Stephanie Hinton is a medical student in the Class of 2019 at Queen’s University
It’s August 17th. My grandmother died today. She never made it to palliative care. Instead, she was kept in the corner of a hospital room surrounded by empty walls and a window looking out over a parking lot. She was confined to her bed, barely conscious, and at the mercy of those with little experience in end-of-life care because she had not quite been deemed “palliative.” I sat by her bedside for 12 hours a day, 3 days in a row, leaving only to sleep. I watched her grimace in pain and counted down the hours to the next dose of pain medication. It would finally come — four hours late and barely offering the relief she was looking for. We waited for a doctor to come check on her and answer our questions. We were told they didn’t know where the doctor was or when the doctor was coming, or — my personal favourite — “Doctor’s don’t need to keep you informed of every care decision.”
She had been refused IV hydration and kept NPO, and her vitals were never checked. When they were finally checked, she was saturating dangerously below 90%. On August 17th at 8:00 am, we received a call telling us she would be moved to palliative care. At 8:15 am, we got a call telling us she had died. She was alone. We had been given empty promises the night before that she “might pull through,” and we were unable to stay the night. We were given the “privilege” of seeing her 45 minutes after she had passed, the “privilege” of calling family members to ask them if they would like to come and say their final goodbyes. We had the “privilege” of sitting by her bedside and waiting for family to arrive long after she had transitioned between life and death, doctors and nurses nowhere in sight to offer the support we desperately needed. We sat with a dreadful feeling, wondering how we could have better advocated for her and knowing she was not given the dignified death she deserved. This feeling would linger and creep up months after her death.
My first palliative care experience was during my family residence block. As I entered the hospice and observed its tranquil setting, my mind could not help but wander and wonder what her death could have been like. Palliative care offers serenity for patients and families in the final weeks, days, and hours of life. The staff and environment are supportive and ensure that patients and families are kept informed and comfortable in a non-judgemental and caring environment.
Palliative care environments help make the transition between life and death an easy and peaceful one. Palliative care environments support families through all aspects of the death process, including support once a loved one passes away. Most importantly, palliative care environments allow families the opportunity to walk away knowing they did everything they could for their family member. They offer a dignified and graceful exit from this world.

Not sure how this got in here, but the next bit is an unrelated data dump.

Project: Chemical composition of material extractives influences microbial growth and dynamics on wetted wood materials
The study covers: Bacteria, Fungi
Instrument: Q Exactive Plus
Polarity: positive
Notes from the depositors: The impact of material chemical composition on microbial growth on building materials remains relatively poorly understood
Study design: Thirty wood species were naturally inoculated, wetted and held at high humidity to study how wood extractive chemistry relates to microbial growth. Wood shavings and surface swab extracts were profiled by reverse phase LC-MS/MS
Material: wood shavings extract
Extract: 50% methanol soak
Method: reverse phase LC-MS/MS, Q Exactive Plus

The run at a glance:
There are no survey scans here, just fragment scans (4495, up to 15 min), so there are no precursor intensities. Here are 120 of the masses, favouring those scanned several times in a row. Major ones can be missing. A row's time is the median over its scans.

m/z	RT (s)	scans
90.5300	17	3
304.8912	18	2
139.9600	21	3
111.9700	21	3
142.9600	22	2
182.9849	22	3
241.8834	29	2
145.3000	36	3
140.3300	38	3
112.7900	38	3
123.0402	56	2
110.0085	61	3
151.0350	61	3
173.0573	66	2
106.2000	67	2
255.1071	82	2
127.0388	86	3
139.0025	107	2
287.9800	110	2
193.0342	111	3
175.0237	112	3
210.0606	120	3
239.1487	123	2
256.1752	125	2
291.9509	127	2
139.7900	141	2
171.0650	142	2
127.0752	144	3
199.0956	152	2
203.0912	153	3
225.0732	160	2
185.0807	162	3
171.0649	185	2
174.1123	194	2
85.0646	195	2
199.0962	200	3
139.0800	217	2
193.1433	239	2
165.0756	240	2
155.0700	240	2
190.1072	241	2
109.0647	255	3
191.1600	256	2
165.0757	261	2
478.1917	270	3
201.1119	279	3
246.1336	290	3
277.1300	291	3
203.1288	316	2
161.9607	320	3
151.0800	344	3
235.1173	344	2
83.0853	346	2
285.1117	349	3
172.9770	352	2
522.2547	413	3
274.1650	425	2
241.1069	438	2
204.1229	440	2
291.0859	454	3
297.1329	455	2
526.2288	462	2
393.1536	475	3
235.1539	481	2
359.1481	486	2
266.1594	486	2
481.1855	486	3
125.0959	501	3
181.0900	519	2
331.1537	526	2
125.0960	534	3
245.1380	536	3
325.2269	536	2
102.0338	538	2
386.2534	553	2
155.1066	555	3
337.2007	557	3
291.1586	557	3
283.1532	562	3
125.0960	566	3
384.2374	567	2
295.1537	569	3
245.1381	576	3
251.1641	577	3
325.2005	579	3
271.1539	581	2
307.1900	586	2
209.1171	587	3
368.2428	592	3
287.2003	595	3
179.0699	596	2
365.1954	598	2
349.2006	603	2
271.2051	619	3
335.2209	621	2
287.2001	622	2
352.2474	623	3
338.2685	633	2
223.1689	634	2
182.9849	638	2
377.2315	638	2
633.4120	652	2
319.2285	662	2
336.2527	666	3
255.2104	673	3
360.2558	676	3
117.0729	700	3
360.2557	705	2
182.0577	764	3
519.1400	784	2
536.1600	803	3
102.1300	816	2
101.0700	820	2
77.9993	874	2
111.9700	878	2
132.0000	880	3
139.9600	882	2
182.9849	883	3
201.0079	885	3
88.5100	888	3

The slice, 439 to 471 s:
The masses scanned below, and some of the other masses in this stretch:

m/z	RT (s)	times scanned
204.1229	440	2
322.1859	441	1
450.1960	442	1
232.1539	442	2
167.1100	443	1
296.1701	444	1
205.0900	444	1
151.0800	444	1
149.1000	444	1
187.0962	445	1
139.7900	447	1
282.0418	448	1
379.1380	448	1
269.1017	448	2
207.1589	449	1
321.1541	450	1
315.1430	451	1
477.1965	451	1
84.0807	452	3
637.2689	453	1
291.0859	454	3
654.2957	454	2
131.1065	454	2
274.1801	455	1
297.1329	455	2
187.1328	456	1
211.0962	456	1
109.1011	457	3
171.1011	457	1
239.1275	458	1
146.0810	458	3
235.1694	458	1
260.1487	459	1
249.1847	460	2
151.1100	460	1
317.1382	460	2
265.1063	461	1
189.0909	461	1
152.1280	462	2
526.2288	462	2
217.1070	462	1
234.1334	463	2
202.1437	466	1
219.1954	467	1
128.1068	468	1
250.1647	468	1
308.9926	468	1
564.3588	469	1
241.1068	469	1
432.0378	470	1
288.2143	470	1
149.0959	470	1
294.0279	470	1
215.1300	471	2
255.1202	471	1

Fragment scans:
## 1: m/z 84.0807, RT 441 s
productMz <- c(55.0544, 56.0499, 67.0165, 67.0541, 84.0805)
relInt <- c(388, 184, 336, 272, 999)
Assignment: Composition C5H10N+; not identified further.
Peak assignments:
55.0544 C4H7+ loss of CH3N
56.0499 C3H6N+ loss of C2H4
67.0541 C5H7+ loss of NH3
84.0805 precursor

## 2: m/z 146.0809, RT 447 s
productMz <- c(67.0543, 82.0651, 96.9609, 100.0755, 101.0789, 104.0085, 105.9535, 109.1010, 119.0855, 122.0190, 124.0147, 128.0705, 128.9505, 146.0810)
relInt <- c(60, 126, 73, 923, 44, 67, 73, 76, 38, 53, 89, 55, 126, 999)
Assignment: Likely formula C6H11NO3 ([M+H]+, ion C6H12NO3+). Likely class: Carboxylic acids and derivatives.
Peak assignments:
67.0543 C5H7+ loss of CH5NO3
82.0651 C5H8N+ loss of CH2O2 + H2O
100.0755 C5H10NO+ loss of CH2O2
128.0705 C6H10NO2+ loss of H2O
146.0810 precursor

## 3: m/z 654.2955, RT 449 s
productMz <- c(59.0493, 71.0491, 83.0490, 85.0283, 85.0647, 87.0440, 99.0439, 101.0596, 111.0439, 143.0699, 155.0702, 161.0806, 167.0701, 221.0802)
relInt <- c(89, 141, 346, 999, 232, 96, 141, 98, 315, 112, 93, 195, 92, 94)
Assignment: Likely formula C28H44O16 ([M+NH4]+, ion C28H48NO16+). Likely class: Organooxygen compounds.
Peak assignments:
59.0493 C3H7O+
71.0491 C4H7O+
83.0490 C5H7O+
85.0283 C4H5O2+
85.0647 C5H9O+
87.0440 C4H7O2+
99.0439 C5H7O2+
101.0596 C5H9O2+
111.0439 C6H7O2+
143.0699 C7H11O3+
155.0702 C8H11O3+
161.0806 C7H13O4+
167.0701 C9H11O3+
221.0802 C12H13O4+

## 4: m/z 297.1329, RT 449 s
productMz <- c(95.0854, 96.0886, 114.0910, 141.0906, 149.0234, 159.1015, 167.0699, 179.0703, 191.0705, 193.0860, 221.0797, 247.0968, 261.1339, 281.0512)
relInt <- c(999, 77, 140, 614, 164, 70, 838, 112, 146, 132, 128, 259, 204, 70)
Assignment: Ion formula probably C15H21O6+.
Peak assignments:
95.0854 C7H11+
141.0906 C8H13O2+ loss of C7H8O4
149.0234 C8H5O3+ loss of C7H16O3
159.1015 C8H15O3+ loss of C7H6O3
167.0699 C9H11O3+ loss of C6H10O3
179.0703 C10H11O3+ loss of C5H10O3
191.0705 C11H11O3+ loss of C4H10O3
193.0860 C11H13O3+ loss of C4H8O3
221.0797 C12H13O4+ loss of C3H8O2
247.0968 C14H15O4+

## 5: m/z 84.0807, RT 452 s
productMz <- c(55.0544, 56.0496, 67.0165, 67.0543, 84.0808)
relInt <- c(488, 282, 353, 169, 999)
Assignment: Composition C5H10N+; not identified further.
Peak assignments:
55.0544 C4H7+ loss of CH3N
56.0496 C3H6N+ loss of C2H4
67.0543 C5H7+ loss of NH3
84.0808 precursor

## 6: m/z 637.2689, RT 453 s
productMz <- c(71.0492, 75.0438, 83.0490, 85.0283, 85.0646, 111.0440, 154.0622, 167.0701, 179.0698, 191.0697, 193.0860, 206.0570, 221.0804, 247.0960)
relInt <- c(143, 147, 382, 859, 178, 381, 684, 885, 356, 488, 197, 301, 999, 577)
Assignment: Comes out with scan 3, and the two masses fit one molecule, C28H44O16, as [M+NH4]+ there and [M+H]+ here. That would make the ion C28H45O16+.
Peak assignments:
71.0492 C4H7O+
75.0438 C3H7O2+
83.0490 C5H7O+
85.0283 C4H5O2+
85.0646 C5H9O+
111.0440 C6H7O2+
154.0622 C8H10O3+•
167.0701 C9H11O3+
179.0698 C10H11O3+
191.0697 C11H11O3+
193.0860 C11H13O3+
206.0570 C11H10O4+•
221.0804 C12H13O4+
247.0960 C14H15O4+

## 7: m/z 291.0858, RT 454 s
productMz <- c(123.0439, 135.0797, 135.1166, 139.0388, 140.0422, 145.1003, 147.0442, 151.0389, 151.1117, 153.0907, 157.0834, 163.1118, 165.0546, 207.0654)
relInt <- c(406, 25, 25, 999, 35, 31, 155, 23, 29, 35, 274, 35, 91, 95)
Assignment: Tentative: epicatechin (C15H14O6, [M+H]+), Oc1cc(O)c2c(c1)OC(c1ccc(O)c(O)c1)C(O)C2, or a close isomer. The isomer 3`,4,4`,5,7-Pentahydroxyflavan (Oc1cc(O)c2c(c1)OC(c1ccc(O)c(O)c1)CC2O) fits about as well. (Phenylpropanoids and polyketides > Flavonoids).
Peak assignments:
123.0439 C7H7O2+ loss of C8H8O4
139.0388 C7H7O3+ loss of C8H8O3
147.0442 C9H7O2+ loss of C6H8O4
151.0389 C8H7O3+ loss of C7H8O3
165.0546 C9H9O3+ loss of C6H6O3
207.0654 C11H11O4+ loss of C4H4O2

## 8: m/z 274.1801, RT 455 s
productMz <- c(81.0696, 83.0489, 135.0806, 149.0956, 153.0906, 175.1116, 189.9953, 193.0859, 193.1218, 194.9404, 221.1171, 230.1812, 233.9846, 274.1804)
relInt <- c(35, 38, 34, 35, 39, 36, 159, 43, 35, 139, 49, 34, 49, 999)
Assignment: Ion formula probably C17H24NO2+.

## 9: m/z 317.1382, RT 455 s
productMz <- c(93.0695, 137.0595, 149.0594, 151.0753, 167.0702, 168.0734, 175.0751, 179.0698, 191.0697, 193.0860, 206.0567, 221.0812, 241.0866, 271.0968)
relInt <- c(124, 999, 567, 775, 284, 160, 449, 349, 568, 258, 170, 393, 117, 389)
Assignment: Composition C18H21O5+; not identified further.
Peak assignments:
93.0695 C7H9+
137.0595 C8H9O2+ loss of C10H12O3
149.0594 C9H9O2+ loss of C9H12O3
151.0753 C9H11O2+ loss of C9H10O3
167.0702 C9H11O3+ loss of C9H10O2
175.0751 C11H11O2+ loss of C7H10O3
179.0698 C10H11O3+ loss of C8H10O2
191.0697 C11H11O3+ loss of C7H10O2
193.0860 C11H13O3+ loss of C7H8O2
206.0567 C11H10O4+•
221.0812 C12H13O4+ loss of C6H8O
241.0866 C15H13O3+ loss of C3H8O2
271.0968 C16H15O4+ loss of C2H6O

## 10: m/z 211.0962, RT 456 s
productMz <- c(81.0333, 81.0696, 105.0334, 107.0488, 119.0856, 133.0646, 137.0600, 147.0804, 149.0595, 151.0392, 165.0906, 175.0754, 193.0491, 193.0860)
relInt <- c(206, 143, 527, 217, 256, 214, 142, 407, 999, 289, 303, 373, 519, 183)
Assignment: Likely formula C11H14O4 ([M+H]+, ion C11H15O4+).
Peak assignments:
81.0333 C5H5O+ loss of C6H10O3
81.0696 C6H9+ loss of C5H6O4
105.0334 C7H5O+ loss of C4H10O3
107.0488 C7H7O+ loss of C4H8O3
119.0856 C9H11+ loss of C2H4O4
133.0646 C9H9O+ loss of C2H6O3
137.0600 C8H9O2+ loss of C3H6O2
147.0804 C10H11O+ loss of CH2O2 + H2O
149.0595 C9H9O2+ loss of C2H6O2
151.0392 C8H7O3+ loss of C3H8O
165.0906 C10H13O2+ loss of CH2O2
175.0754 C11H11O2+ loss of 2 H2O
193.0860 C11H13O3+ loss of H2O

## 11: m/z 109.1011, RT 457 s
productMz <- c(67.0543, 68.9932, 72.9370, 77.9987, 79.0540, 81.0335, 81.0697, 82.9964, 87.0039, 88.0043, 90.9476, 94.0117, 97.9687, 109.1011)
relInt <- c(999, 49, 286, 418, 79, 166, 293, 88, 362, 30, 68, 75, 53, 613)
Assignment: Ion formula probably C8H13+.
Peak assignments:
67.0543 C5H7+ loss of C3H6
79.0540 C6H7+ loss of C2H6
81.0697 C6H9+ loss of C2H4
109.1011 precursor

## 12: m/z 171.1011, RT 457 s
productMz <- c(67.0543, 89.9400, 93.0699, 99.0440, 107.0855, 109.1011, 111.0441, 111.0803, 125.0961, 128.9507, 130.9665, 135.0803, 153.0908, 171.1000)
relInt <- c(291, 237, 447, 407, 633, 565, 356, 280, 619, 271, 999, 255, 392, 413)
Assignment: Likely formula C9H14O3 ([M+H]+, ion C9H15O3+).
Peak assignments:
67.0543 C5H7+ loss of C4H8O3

This experience has helped me understand how to meet my patients’ and their family members’ needs during the dying experience. It has taught me what to do and, most importantly, what not to do. I will be there for and available to my patients and families during the weeks, days, and hours leading up to and during the transition between life and death to answer questions and offer support. I will advocate for my patients to move into a palliative care environment or involve palliative care at an early stage so no one has to experience what my family had to endure. I will offer my patients the death I wish my grandmother could have had.
It’s August 17th. My grandmother died today. She had made it to the hospice. Her room had a large window overlooking a yard with beautiful gardens, allowing a small peek into the hobby she used to love. Her room is filled with family pictures allowing for reminiscence during her final days. In the background, a piano melody of my grandfather’s plays softly. As a family, we rotate through and sit by her bedside. We hold her hand, share memories, and let her know that we are there. She is provided with IV hydration, food, and oxygen as needed. The nurses ensure that she is kept comfortable and pain-free during her journey. They help prepare us for the end, listening to and recognizing our questions and concerns. The doctor comes when requested and offers support during her final days and hours.
She is at peace, and we are at peace. She will succumb to her illness with dignity. She will pass away peacefully with her family by her side. We are able to stay with her 24/7 just in case she passes in the middle of the night so she knows she is not alone. Just as she was there for us our entire lives, we are able to be there when she needs us the most. We don’t get the call that she has died alone in the corner of the room. Instead, we get to sit with her as she makes the transition between life and death with the caring support of the palliative care nurses nearby. We know that we have done everything we could for her and that she has died a dignified death.
Note: This is a true story. Consent has been given for this story to be told.
Thank you for this very moving testimony to how our health care system often fails patients. It’s shocking that Canada is unable to offer expert palliative care to everyone who needs it.